Hello everybody, my name is Gary Wang. I’ll be blogging here on political affairs in the United States.
Recently, the senate voted 56-43 to kill the bipartisan immigration reform bill. One the bill’s staunch opponents, Senator Jim DeMint (R-SC) boasted on his senate website that “This act created a crisis of confidence in their government. Thankfully, the American people won today” He’s right. The American people did win, but not for the reasons Senator DeMint probably thinks.
The American people won because the immigration bill was fundamentally flawed in that its guest worker provision would have ultimately created a permanent underclass of workers from Mexico and other Latin American nations. (More on this in another post) So, losing the bill is in some ways good. It allows Congress to pass a more progressive version in the future. Ironically, the law and order conservatives who would blanch at such a bill make it more likely that it’ll happen. While Democrats and Republicans deserve their fair share of blame for the bill’s demise, Republicans opposed it the most vocally, even though the Democrats control the Senate in theory by a narrow one vote majority. However, to end debate and pass the bill, Harry Reid needed 60 votes, not just 51.
Ironically, the people who lost the most politically are those Americans who support the GOP and hope the GOP will retake control of Congress and maintain control of the White House in 2008. The immigration bill contained provisions that would have allowed illegal immigrants the chance to apply for citizenship once they payed fines and overcame other legal obstacles. Yet, this approach was derided as “amnesty” by Rush Limbaugh and those like-minded…or should I say like-mindless? Ultimately, senators facing reelection in 2008 caved into what was perceived as public outcry. The New York Times blogged that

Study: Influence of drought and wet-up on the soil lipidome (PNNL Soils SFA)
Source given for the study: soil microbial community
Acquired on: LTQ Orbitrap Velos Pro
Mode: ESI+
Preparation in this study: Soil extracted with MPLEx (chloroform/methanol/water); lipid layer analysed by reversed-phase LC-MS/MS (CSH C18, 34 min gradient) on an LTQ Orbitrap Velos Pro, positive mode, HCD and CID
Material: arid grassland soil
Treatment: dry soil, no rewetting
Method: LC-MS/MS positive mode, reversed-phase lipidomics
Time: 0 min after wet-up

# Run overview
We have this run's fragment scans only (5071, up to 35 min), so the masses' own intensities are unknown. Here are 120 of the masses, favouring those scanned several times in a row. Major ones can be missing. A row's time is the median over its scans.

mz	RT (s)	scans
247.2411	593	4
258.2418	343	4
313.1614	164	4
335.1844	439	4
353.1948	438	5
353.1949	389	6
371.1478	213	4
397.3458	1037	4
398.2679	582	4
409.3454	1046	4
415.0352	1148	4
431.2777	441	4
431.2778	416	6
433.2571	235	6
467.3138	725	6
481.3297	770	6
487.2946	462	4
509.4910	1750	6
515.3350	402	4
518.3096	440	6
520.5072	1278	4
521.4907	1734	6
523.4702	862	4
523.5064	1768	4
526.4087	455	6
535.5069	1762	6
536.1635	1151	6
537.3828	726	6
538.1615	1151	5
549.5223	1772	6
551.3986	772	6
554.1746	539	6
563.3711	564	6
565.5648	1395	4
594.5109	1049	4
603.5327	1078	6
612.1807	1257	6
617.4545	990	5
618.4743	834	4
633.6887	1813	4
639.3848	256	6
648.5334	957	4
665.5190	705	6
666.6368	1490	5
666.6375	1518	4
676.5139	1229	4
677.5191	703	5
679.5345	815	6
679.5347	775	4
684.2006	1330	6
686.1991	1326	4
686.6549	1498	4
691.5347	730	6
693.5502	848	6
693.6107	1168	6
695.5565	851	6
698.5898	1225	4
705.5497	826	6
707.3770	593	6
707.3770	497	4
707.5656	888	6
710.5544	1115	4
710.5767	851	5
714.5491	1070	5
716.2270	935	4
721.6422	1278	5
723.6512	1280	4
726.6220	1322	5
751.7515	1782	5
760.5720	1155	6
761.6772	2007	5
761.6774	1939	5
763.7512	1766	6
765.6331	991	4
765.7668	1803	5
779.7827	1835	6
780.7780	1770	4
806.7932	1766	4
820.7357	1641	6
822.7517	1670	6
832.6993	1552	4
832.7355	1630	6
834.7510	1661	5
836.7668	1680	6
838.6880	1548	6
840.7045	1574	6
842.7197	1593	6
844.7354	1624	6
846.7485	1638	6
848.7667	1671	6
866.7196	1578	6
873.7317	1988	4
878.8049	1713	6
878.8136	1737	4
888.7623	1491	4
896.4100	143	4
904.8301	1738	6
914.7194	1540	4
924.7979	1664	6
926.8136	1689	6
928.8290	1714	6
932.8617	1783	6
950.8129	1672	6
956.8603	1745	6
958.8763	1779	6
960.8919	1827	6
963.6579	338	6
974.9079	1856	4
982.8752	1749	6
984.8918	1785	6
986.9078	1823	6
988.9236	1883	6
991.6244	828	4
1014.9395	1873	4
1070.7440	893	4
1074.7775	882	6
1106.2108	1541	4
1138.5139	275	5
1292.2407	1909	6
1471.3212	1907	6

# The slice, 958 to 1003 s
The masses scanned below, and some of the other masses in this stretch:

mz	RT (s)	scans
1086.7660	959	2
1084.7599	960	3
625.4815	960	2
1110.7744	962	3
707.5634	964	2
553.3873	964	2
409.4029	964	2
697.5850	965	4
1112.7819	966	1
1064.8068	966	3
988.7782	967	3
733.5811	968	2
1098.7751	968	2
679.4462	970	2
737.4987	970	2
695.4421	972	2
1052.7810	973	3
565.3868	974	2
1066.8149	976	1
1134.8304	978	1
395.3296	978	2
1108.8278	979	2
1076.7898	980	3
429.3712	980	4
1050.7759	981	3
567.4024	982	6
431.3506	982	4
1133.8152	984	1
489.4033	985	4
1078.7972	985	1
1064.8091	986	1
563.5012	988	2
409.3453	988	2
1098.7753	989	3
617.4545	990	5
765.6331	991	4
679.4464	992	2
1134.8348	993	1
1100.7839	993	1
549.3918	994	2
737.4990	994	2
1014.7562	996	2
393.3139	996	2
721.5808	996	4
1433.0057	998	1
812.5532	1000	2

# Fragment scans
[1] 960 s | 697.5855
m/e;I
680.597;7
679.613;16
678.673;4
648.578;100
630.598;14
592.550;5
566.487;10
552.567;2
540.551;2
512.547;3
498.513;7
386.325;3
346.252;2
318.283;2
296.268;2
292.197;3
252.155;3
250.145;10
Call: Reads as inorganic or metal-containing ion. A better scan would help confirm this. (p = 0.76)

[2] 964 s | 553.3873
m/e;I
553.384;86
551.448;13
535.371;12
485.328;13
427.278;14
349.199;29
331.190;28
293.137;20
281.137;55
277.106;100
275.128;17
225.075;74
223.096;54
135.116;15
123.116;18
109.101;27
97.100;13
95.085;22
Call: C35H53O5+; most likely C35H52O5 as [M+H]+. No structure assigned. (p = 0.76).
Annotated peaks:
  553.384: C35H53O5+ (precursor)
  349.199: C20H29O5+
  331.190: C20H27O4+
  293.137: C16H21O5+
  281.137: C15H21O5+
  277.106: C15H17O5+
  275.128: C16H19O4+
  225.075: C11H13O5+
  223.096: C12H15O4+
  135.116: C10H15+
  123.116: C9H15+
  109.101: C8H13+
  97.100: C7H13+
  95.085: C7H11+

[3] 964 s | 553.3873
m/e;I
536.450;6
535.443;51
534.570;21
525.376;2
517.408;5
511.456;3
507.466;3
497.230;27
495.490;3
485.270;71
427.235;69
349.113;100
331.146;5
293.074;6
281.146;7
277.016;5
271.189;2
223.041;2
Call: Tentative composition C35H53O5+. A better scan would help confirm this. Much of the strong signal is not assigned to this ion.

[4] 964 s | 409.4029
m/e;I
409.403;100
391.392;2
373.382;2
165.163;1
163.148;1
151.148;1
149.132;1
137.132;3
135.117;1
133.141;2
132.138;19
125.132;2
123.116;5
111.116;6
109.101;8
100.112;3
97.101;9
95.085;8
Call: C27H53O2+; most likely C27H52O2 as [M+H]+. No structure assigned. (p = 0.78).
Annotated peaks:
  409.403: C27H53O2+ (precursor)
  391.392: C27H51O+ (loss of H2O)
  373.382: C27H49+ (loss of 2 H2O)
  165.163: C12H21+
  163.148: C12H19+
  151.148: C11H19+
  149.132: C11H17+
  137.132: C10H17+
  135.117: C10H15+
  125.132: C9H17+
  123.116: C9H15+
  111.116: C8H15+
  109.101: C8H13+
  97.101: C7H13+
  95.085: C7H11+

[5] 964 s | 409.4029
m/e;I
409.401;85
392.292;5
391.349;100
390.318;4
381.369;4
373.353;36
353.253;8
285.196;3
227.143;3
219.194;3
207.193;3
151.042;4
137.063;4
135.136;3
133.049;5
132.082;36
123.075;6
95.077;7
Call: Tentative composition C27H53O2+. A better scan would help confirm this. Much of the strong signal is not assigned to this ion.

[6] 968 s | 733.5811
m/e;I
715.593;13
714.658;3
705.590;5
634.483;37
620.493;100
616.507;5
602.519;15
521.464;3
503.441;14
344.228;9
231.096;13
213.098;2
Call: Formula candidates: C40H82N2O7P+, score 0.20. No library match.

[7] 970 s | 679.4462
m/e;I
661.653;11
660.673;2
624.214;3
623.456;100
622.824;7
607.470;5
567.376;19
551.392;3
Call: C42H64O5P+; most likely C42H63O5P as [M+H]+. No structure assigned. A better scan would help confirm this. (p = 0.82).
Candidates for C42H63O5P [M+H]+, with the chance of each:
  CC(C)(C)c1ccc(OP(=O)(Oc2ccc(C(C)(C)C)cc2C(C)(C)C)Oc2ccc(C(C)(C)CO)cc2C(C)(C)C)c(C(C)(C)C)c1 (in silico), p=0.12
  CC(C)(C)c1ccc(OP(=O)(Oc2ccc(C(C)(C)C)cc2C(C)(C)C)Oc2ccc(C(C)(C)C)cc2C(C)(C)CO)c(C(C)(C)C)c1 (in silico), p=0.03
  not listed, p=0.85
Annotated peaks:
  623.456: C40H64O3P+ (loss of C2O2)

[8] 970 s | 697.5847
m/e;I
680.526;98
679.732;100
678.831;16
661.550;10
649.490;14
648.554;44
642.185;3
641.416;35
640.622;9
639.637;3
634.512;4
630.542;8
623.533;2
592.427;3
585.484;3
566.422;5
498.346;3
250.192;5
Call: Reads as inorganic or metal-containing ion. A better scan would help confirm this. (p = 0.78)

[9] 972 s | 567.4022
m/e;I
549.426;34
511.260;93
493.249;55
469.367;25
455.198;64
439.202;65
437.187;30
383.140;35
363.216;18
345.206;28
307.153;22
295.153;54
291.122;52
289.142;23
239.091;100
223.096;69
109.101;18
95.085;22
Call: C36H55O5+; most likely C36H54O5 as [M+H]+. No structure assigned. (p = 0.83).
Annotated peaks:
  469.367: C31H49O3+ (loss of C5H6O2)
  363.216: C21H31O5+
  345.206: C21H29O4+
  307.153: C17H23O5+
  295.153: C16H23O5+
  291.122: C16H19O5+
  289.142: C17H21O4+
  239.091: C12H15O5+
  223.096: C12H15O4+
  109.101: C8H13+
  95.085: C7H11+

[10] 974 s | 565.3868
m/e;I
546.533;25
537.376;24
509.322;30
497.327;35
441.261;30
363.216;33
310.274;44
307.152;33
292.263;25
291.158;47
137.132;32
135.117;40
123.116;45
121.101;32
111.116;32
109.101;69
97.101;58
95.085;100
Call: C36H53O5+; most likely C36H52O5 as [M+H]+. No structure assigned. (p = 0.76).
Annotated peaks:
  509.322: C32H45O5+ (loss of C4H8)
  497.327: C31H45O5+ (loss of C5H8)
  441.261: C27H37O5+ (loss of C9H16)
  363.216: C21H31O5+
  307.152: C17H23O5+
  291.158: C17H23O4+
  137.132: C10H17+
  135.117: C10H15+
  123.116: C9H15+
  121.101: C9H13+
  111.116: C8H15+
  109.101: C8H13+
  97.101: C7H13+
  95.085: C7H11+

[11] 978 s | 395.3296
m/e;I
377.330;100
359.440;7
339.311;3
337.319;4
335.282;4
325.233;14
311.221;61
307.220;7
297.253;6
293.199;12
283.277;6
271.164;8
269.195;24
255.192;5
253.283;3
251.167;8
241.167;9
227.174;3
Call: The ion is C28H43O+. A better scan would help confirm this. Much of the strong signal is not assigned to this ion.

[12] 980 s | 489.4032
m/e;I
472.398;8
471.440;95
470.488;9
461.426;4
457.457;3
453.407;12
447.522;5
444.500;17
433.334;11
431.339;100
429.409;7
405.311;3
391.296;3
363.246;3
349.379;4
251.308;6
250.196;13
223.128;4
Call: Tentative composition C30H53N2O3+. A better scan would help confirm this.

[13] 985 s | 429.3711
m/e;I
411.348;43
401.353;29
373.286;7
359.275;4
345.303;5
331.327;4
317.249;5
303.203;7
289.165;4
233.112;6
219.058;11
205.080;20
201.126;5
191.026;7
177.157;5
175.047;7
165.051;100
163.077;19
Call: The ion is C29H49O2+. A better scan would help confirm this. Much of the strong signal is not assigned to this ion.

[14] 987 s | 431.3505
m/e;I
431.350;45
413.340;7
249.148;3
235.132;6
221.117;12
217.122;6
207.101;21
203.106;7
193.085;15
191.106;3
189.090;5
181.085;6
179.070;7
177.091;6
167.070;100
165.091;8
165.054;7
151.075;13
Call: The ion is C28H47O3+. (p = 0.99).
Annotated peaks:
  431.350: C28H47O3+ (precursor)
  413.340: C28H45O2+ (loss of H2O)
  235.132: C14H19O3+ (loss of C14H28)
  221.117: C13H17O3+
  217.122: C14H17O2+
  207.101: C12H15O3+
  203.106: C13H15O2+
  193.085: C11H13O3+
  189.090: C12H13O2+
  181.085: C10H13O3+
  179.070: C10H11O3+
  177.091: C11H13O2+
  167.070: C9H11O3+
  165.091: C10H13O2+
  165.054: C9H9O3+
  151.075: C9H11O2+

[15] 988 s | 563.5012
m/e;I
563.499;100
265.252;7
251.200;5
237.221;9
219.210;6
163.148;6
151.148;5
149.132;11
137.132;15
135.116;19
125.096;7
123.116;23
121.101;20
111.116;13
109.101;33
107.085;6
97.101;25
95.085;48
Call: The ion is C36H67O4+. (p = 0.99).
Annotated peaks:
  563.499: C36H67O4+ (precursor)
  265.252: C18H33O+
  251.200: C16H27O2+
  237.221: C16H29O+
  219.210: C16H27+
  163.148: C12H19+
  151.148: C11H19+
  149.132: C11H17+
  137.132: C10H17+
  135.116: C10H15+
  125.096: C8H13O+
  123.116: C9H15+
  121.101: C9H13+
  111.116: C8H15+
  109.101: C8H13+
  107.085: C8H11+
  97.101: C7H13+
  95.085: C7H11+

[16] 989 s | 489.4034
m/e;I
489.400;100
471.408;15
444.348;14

Republicans and Democrats have been battling over various amendments to the bill this week, as their offices were flooded with calls, e-mail swarms and even some threats
So, with President Bush receiving about 44% of the Hispanic vote in 2004, and the GOP collectively receiving about 29% in 2006, arguing that we need to deport 10-12 million immigrants, or just seal the border is political suicide and intellectually bankrupt. The members of the GOP who can’t accept that amnesty is not a dirty word, but the right word are dooming their party. As long as there exists a huge economic incentive to find work in the United States and send back remittance payments to Mexico, immigration, illegal or not to this country will continue. It’s simply impossible to seal the southern border no matter how many miles of wall Congress promises to build. However, the GOP is building a wall, one between victory and itself.
The fastest growing minority in the United States, Hispanic-Americans are well aware that many in the GOP, (that’s you, Tom Tancredo) have taken a hard line stance against immigration. Many remember the insinuations that illegal immigrants, the large majority of whom are from Mexican, are terrorists, drug lords, or gangsters. Furthermore, such demagoguery alienates them. The right leaning Wall Street Journal even editorializes that
But in the run-up to last year’s midterm elections, Republicans chose to make immigration their lead issue. The GOP leadership in Congress encouraged talk radio and cable news shows to inflate the illegal alien problem, and Republican candidates took a hard-line anti-immigration stance in hopes of turning out GOP voters. It didn’t work.
Putting the Cuban American Senator Mel Martinez as chairman of the RNC for the 2008 election was supposed to win back the Hispanic vote, but his support of the immigration reform bill was useless and overshadowed in the face of an onslaught of angry phone calls incited by talk radio. There’s no way the Republicans can control the White House, much less Congress in 2008, if 43 million Hispanic-Americans view the GOP as nativist and hostile to their culture and identity. So, by all means, the American people will win a greater victory for a progressive immigration bill in the future, by sacrificing the current reform proposal.